5 Tips for Resetting an Identity Column in SQL

To reset the identity column in a SQL table, you can use the following steps:

  1. First, make a backup of your table. This is important because resetting the identity column will cause data loss.
  2. Then, you can use the SET IDENTITY_INSERT statement to allow explicit values to be inserted into the identity column.
  3. Next, you can use the UPDATE statement to set the value of the identity column to the desired value for each row in the table.
  4. After all the rows have been updated, you can use the SET IDENTITY_INSERT statement again to disable the ability to insert explicit values into the identity column.
  5. Finally, you can use the DBCC CHECKIDENT command to reset the seed and increment values for the identity column.

Here is an example of how you can reset the identity column in a table called MyTable:

-- Make a backup of the table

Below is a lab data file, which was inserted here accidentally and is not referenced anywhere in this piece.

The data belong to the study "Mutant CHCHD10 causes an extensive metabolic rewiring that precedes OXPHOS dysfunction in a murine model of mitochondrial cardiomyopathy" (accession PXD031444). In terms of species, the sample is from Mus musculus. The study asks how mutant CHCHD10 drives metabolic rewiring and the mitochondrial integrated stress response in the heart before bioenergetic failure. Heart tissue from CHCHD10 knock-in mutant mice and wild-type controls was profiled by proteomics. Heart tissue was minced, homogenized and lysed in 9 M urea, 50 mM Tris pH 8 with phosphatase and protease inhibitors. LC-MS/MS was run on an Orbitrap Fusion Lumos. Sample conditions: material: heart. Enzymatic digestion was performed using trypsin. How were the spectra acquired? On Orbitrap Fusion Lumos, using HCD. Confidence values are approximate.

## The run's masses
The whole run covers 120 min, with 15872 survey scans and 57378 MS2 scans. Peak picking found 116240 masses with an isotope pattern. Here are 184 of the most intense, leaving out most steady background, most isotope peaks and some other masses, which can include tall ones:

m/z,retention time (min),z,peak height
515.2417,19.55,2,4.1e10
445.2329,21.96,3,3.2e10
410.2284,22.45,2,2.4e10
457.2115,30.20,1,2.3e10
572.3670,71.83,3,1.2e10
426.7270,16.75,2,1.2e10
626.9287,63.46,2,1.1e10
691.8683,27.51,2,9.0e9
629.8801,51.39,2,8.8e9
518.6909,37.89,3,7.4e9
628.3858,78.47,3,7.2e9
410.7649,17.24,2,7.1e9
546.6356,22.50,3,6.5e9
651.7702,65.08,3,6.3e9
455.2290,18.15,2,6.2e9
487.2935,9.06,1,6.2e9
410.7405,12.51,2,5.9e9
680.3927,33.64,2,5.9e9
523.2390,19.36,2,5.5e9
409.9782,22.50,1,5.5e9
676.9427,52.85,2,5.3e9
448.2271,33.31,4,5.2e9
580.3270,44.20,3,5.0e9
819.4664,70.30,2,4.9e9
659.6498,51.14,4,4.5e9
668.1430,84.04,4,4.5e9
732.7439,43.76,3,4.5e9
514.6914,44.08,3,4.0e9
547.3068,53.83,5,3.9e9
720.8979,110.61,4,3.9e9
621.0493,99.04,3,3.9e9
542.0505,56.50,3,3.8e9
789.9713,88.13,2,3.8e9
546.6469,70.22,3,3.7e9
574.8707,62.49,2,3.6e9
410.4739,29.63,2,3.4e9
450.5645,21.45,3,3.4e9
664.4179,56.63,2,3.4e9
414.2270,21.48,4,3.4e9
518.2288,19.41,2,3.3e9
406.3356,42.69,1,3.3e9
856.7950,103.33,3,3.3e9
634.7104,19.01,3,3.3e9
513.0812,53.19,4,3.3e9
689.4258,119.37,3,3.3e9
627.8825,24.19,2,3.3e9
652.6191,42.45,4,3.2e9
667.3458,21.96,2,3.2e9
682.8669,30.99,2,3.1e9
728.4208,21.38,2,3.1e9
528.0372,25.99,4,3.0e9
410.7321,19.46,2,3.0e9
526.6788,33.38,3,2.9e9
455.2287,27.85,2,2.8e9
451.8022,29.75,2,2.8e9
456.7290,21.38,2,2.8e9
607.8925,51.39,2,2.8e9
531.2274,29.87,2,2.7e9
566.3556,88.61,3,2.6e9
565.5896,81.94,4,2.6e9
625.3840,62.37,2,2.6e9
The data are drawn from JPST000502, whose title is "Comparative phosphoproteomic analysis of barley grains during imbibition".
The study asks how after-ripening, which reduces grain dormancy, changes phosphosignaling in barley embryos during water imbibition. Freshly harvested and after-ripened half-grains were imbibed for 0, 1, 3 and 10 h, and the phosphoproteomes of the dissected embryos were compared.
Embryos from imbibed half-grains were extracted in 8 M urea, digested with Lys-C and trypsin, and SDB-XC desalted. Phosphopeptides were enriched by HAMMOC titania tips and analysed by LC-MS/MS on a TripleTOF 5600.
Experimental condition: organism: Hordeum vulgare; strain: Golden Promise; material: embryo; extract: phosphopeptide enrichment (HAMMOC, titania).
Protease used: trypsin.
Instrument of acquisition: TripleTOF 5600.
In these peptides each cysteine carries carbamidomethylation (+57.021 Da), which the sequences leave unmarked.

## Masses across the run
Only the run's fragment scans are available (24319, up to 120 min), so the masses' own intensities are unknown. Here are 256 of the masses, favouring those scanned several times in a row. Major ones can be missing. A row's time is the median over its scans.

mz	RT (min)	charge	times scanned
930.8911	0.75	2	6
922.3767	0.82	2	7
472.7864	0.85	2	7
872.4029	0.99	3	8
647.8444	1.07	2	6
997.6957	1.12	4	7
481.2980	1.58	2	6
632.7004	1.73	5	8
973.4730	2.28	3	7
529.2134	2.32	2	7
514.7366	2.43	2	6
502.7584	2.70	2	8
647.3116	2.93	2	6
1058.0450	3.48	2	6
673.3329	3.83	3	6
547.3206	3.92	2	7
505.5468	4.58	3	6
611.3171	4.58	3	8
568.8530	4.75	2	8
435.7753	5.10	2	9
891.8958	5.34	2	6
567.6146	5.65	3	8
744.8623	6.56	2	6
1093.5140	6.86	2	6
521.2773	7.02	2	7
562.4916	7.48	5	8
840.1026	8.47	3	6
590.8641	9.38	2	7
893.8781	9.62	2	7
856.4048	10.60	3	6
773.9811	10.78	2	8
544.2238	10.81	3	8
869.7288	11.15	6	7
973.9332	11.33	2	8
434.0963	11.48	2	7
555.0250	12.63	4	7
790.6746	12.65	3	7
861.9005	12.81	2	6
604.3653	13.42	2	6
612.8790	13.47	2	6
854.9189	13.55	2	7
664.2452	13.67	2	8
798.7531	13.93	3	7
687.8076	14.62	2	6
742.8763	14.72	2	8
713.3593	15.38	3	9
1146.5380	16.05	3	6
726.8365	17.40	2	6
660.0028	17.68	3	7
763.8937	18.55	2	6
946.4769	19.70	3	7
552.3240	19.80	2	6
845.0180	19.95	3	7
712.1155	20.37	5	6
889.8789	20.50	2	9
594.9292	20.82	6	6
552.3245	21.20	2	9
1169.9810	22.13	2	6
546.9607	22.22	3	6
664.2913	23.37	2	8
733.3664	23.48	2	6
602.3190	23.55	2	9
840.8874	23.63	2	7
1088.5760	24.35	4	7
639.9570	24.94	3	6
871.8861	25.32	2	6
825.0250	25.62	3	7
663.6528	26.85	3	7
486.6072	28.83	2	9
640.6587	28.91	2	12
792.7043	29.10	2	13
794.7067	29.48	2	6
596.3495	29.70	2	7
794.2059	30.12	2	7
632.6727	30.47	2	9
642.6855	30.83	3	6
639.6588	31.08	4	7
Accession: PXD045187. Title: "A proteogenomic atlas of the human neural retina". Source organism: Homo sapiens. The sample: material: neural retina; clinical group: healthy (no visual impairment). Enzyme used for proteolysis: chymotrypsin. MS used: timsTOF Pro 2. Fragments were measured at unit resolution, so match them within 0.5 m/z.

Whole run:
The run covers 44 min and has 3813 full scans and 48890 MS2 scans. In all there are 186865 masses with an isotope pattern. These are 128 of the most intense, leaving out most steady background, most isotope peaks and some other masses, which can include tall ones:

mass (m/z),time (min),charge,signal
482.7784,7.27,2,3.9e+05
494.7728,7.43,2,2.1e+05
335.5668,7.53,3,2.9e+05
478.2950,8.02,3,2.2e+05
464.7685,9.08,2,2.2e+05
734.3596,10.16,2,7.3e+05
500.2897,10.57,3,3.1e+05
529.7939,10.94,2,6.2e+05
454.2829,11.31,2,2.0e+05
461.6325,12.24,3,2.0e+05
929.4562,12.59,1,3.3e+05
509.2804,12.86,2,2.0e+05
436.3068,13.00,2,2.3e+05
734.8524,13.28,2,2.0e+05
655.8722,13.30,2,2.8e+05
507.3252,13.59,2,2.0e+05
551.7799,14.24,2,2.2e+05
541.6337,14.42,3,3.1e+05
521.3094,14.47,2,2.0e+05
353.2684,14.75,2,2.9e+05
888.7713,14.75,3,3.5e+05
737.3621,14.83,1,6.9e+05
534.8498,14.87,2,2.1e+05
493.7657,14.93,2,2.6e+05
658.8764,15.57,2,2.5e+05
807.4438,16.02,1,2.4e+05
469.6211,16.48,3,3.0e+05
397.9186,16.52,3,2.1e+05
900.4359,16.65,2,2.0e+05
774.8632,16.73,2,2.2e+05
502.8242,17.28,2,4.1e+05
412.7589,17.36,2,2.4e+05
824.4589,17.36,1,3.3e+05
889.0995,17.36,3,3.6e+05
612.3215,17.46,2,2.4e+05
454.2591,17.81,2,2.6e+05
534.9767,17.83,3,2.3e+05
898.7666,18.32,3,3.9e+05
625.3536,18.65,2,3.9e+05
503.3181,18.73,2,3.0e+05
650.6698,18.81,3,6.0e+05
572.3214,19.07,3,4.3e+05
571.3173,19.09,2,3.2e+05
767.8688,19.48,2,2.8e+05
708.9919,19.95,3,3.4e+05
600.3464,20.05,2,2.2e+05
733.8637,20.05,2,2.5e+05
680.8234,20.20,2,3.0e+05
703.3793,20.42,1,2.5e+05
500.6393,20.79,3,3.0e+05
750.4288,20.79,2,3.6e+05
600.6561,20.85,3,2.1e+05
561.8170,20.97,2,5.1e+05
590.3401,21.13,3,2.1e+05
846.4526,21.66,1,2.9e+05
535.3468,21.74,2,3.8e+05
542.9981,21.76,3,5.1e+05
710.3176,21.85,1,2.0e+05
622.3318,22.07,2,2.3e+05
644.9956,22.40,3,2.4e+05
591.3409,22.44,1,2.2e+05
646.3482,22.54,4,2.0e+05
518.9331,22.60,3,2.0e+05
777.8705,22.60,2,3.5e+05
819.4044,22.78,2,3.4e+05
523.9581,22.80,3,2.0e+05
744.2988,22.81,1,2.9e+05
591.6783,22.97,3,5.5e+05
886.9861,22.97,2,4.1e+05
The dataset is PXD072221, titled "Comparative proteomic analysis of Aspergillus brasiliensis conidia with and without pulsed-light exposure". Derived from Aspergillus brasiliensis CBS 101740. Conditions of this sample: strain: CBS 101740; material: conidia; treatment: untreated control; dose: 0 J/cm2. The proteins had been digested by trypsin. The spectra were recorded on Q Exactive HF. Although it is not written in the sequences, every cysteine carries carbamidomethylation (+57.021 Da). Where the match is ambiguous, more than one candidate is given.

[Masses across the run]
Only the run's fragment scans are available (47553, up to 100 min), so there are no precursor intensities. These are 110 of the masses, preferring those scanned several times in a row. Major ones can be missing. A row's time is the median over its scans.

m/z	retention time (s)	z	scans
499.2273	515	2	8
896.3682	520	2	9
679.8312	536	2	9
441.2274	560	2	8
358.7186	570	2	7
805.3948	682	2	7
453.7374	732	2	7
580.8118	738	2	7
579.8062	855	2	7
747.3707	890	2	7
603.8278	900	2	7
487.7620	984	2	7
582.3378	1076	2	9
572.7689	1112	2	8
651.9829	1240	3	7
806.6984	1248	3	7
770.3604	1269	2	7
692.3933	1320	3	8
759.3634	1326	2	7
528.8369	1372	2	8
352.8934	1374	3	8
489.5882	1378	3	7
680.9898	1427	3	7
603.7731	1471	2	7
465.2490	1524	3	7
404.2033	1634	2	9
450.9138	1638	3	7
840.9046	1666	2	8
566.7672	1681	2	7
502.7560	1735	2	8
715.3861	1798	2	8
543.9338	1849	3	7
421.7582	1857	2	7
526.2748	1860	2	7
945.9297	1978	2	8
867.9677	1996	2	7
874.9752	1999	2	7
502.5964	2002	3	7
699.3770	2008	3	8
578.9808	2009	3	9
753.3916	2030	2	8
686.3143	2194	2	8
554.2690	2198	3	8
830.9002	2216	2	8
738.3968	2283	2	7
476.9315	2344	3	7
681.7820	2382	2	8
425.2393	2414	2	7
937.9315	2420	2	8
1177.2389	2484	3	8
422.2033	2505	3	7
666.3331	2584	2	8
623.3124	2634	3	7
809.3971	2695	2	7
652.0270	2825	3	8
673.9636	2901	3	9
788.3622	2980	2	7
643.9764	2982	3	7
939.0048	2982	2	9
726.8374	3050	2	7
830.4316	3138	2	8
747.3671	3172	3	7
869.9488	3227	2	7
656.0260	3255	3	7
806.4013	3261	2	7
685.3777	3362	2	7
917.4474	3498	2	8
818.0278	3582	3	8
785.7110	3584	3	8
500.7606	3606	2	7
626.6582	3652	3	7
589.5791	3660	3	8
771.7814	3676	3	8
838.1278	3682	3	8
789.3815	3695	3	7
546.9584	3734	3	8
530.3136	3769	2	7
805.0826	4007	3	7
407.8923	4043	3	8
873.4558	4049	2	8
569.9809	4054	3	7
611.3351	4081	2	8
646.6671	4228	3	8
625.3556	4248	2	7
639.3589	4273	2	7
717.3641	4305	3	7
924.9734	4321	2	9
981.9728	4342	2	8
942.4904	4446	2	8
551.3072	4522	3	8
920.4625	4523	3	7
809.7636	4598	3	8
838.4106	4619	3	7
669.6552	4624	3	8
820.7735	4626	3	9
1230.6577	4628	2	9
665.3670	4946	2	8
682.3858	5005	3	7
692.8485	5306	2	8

SELECT * INTO MyTable_Backup FROM MyTable;

-- Enable the ability to insert explicit values into the identity column
SET IDENTITY_INSERT MyTable ON;

-- Update the values in the identity column
UPDATE MyTable
SET ID = NEW_ID
FROM (
  SELECT ROW_NUMBER() OVER (ORDER BY (SELECT NULL)) AS NEW_ID, *
  FROM MyTable
) AS T

-- Disable the ability to insert explicit values into the identity column
SET IDENTITY_INSERT MyTable OFF;

-- Reset the seed and increment values for the identity column
DBCC CHECKIDENT('MyTable', RESEED, 0);

Note that this will reset the identity column to start at 1 and increment by 1 for each new row that is inserted into the table. You can customize the seed and increment values by specifying them in the DBCC CHECKIDENT command.